Facebook today quietly announced that it discovered a new API bug in its photo-sharing system that let 876 developers access users’ private photos which they never shared on their timeline, including images uploaded to Marketplace or Facebook Stories.
“When someone gives permission for an app to access their photos on Facebook, we usually only grant the app access to photos people share on their timeline. In this case, the bug potentially gave developers access to other photos, such as those shared on Marketplace or Facebook Stories,” Facebook said.
What’s worse? The bug even exposed photos that people uploaded to Facebook but chose not to post or didn’t finish posting it for some reason.
The flaw left users’ private data exposed for 12 days, between September 13th and September 25th, until Facebook discovered and fixed the security blunder on the 25th September.
“Currently, we believe this may have affected up to 6.8 million users and up to 1,500 apps built by 876 developers. The only apps affected by this bug were ones that Facebook approved to access the photos API and that individuals had authorized to access their photos,” Facebook said.
The social media giant has started notifying impacted users of the flaw through an alert on their Facebook timeline that their photos may have been exposed, which will direct them to its Help Center page with more information.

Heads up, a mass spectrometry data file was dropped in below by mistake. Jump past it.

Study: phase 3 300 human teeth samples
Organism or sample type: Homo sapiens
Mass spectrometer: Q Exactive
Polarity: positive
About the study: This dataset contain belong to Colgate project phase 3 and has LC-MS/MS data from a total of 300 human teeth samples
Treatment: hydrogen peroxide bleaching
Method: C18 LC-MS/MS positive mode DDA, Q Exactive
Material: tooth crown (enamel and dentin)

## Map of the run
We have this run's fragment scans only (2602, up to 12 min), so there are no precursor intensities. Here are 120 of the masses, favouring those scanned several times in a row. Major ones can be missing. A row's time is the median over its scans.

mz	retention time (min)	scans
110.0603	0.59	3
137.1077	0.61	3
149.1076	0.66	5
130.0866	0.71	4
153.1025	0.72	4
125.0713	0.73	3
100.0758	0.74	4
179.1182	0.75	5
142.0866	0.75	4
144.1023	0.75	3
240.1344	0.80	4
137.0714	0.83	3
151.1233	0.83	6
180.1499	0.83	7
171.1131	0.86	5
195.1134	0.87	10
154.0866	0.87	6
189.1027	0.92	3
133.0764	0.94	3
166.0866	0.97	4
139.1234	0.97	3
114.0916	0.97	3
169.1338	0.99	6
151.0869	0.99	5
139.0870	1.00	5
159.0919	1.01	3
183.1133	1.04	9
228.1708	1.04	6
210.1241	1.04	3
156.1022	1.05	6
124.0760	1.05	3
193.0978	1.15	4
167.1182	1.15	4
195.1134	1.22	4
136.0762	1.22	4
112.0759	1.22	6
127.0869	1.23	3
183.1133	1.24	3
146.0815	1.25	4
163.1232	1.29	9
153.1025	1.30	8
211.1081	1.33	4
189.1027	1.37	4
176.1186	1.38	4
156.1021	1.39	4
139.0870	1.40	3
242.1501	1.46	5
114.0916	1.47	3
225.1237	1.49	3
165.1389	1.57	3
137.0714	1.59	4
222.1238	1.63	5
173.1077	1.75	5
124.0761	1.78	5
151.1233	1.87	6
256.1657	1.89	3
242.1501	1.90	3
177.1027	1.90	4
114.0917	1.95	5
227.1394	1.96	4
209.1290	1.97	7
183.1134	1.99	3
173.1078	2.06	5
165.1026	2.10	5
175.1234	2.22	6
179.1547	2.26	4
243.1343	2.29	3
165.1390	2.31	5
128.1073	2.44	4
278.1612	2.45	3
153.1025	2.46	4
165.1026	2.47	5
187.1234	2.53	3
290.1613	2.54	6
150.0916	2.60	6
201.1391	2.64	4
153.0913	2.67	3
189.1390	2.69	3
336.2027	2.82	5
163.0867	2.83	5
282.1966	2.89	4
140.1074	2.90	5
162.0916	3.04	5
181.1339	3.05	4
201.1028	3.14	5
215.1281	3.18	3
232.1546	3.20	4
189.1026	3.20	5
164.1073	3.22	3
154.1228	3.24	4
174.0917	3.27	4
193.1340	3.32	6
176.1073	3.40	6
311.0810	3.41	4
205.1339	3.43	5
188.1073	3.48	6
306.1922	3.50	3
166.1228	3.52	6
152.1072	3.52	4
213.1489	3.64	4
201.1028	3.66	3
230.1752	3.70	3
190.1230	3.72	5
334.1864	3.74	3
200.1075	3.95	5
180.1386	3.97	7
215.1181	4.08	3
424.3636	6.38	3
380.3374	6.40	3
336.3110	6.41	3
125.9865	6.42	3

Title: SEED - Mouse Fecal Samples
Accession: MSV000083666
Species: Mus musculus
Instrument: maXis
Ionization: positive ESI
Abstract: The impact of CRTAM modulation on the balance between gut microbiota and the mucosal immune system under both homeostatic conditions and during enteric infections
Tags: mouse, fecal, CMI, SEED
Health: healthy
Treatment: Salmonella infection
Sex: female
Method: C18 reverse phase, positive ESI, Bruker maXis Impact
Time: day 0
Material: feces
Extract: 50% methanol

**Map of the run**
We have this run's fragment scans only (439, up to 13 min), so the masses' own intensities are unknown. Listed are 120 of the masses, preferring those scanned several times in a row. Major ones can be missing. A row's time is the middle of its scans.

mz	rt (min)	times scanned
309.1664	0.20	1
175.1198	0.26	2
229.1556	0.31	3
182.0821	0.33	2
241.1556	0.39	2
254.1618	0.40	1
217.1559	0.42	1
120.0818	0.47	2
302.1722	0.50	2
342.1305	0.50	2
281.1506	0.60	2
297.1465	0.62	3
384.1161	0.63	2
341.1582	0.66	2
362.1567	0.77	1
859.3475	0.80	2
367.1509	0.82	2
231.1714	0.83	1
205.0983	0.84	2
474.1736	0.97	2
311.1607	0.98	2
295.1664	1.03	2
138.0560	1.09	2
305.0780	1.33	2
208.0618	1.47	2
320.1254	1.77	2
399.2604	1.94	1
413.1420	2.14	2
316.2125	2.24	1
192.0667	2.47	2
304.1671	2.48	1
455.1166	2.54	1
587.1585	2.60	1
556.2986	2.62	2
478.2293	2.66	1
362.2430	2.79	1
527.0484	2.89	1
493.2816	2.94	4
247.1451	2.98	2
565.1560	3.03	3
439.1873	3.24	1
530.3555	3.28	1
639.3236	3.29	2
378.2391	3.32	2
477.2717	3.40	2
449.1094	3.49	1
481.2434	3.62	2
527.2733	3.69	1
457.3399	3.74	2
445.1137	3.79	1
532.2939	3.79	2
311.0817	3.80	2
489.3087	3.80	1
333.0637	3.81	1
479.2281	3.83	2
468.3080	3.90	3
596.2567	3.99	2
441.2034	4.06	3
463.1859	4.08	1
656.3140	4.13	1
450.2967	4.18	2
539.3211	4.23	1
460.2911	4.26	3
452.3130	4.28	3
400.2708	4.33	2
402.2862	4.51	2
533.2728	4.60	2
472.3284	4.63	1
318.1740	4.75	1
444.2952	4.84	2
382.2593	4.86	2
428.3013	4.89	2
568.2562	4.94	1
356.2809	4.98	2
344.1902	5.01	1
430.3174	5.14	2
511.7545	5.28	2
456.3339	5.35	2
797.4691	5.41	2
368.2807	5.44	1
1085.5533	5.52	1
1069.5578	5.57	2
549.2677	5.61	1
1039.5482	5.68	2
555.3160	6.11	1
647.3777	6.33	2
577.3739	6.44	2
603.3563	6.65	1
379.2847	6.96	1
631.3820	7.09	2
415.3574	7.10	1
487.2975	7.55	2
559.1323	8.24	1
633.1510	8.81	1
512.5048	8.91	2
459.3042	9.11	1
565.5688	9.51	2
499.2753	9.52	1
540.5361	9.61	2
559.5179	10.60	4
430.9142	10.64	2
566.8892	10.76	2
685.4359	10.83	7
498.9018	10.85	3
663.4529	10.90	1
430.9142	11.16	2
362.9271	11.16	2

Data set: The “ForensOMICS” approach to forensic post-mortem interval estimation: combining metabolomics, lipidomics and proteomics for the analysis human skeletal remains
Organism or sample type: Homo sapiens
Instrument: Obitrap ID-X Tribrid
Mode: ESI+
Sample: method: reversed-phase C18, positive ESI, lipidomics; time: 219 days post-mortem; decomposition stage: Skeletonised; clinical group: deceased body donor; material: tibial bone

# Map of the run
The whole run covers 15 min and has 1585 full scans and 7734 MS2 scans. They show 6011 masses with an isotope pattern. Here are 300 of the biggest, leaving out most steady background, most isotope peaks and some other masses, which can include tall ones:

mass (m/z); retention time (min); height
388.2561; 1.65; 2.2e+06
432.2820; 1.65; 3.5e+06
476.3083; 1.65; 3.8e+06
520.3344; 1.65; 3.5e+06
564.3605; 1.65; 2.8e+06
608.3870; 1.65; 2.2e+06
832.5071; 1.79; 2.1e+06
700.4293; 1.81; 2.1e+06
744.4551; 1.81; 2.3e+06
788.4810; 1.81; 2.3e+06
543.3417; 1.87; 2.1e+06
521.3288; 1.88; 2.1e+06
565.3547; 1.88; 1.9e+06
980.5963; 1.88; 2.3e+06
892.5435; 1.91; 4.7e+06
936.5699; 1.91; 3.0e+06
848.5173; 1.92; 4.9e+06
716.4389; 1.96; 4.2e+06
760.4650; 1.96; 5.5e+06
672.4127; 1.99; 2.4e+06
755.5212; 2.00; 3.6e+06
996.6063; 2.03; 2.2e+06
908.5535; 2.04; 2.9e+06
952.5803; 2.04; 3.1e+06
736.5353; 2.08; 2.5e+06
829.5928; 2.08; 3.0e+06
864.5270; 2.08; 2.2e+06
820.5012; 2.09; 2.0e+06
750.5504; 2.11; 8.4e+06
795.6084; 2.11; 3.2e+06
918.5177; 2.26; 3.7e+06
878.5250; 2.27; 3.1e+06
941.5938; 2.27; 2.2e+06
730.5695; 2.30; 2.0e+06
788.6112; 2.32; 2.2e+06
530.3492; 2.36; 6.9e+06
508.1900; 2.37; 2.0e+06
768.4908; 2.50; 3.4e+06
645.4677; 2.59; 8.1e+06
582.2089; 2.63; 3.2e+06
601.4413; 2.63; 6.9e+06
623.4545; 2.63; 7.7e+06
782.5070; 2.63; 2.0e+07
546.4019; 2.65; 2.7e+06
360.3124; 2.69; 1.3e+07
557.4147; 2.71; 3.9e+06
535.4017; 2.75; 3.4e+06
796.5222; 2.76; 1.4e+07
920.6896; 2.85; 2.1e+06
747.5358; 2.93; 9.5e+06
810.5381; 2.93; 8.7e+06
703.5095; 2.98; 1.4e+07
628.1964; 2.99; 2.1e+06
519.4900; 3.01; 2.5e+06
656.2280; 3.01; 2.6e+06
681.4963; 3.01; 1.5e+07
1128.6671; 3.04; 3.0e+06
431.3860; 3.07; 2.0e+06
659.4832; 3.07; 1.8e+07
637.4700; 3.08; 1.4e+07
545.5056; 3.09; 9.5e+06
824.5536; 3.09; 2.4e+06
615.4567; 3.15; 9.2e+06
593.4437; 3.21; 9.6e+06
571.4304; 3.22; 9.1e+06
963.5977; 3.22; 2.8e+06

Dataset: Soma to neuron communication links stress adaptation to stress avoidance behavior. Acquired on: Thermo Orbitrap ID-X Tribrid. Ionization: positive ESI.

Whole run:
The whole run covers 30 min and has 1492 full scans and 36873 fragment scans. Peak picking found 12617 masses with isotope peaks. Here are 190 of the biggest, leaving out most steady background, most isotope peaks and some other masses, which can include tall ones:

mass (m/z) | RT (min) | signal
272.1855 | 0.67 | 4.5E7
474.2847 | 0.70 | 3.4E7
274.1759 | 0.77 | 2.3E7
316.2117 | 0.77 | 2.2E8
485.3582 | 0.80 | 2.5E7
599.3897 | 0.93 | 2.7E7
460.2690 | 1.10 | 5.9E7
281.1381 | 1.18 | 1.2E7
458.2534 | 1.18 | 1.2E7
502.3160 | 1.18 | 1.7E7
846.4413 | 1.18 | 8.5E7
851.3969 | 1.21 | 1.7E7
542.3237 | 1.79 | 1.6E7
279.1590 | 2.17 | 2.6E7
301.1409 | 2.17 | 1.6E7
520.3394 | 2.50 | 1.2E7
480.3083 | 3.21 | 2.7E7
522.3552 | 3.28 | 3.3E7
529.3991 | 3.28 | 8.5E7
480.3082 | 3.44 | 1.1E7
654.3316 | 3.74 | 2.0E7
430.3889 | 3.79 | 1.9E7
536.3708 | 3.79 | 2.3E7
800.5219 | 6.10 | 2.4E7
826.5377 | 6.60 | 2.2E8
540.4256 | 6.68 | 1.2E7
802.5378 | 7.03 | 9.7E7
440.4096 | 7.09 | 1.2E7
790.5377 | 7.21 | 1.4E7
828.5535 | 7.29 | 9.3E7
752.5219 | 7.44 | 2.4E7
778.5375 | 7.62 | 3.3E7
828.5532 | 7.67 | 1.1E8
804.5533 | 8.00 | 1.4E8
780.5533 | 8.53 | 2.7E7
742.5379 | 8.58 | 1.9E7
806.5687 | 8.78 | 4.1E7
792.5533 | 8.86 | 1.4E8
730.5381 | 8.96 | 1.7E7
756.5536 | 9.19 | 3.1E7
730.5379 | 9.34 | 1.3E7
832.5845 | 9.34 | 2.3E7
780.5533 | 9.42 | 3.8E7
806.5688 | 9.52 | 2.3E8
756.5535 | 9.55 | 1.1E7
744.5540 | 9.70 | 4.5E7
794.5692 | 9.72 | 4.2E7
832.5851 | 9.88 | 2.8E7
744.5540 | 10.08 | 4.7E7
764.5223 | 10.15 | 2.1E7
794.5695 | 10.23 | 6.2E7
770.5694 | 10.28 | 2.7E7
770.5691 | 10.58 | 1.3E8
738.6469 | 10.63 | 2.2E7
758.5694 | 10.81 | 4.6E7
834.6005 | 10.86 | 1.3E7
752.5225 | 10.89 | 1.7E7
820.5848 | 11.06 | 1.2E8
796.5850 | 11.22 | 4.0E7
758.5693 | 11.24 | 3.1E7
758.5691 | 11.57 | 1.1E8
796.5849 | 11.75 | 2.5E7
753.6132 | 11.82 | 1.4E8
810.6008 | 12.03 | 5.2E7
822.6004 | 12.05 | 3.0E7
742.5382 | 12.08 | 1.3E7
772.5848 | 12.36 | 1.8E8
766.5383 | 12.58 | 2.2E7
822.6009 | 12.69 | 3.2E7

Facebook also says the social media network will soon be rolling out “tools for app developers that will allow them to determine which people using their app might be impacted by this bug.”
Facebook also assures its users that the company will be working with app developers to delete copies of photos that they were not supposed to access.
2018 has been quite a terrible year for Facebook with the social media giant found dealing with a slew of security incidents this year—the most significant one being the Cambridge Analytic scandal that exposed personal data of 87 million Facebook users.
The social network also suffered its worst-ever security breach in September this year that exposed highly sensitive data of 14 million users.
In the same month, Facebook also addressed a similar severe API bug that was actively being exploited by unknown hackers to steal secret access tokens and gather personal information for 30 million Facebook users.
In June, Facebook also suffered another security issue affecting 14 million users, wherein users’ posts that were meant to be private became public.
These security incidents came out to be a failure of the social media giant in keeping the personal information of its 2.2 billion users protected while generating billions of dollars in revenue from the same information.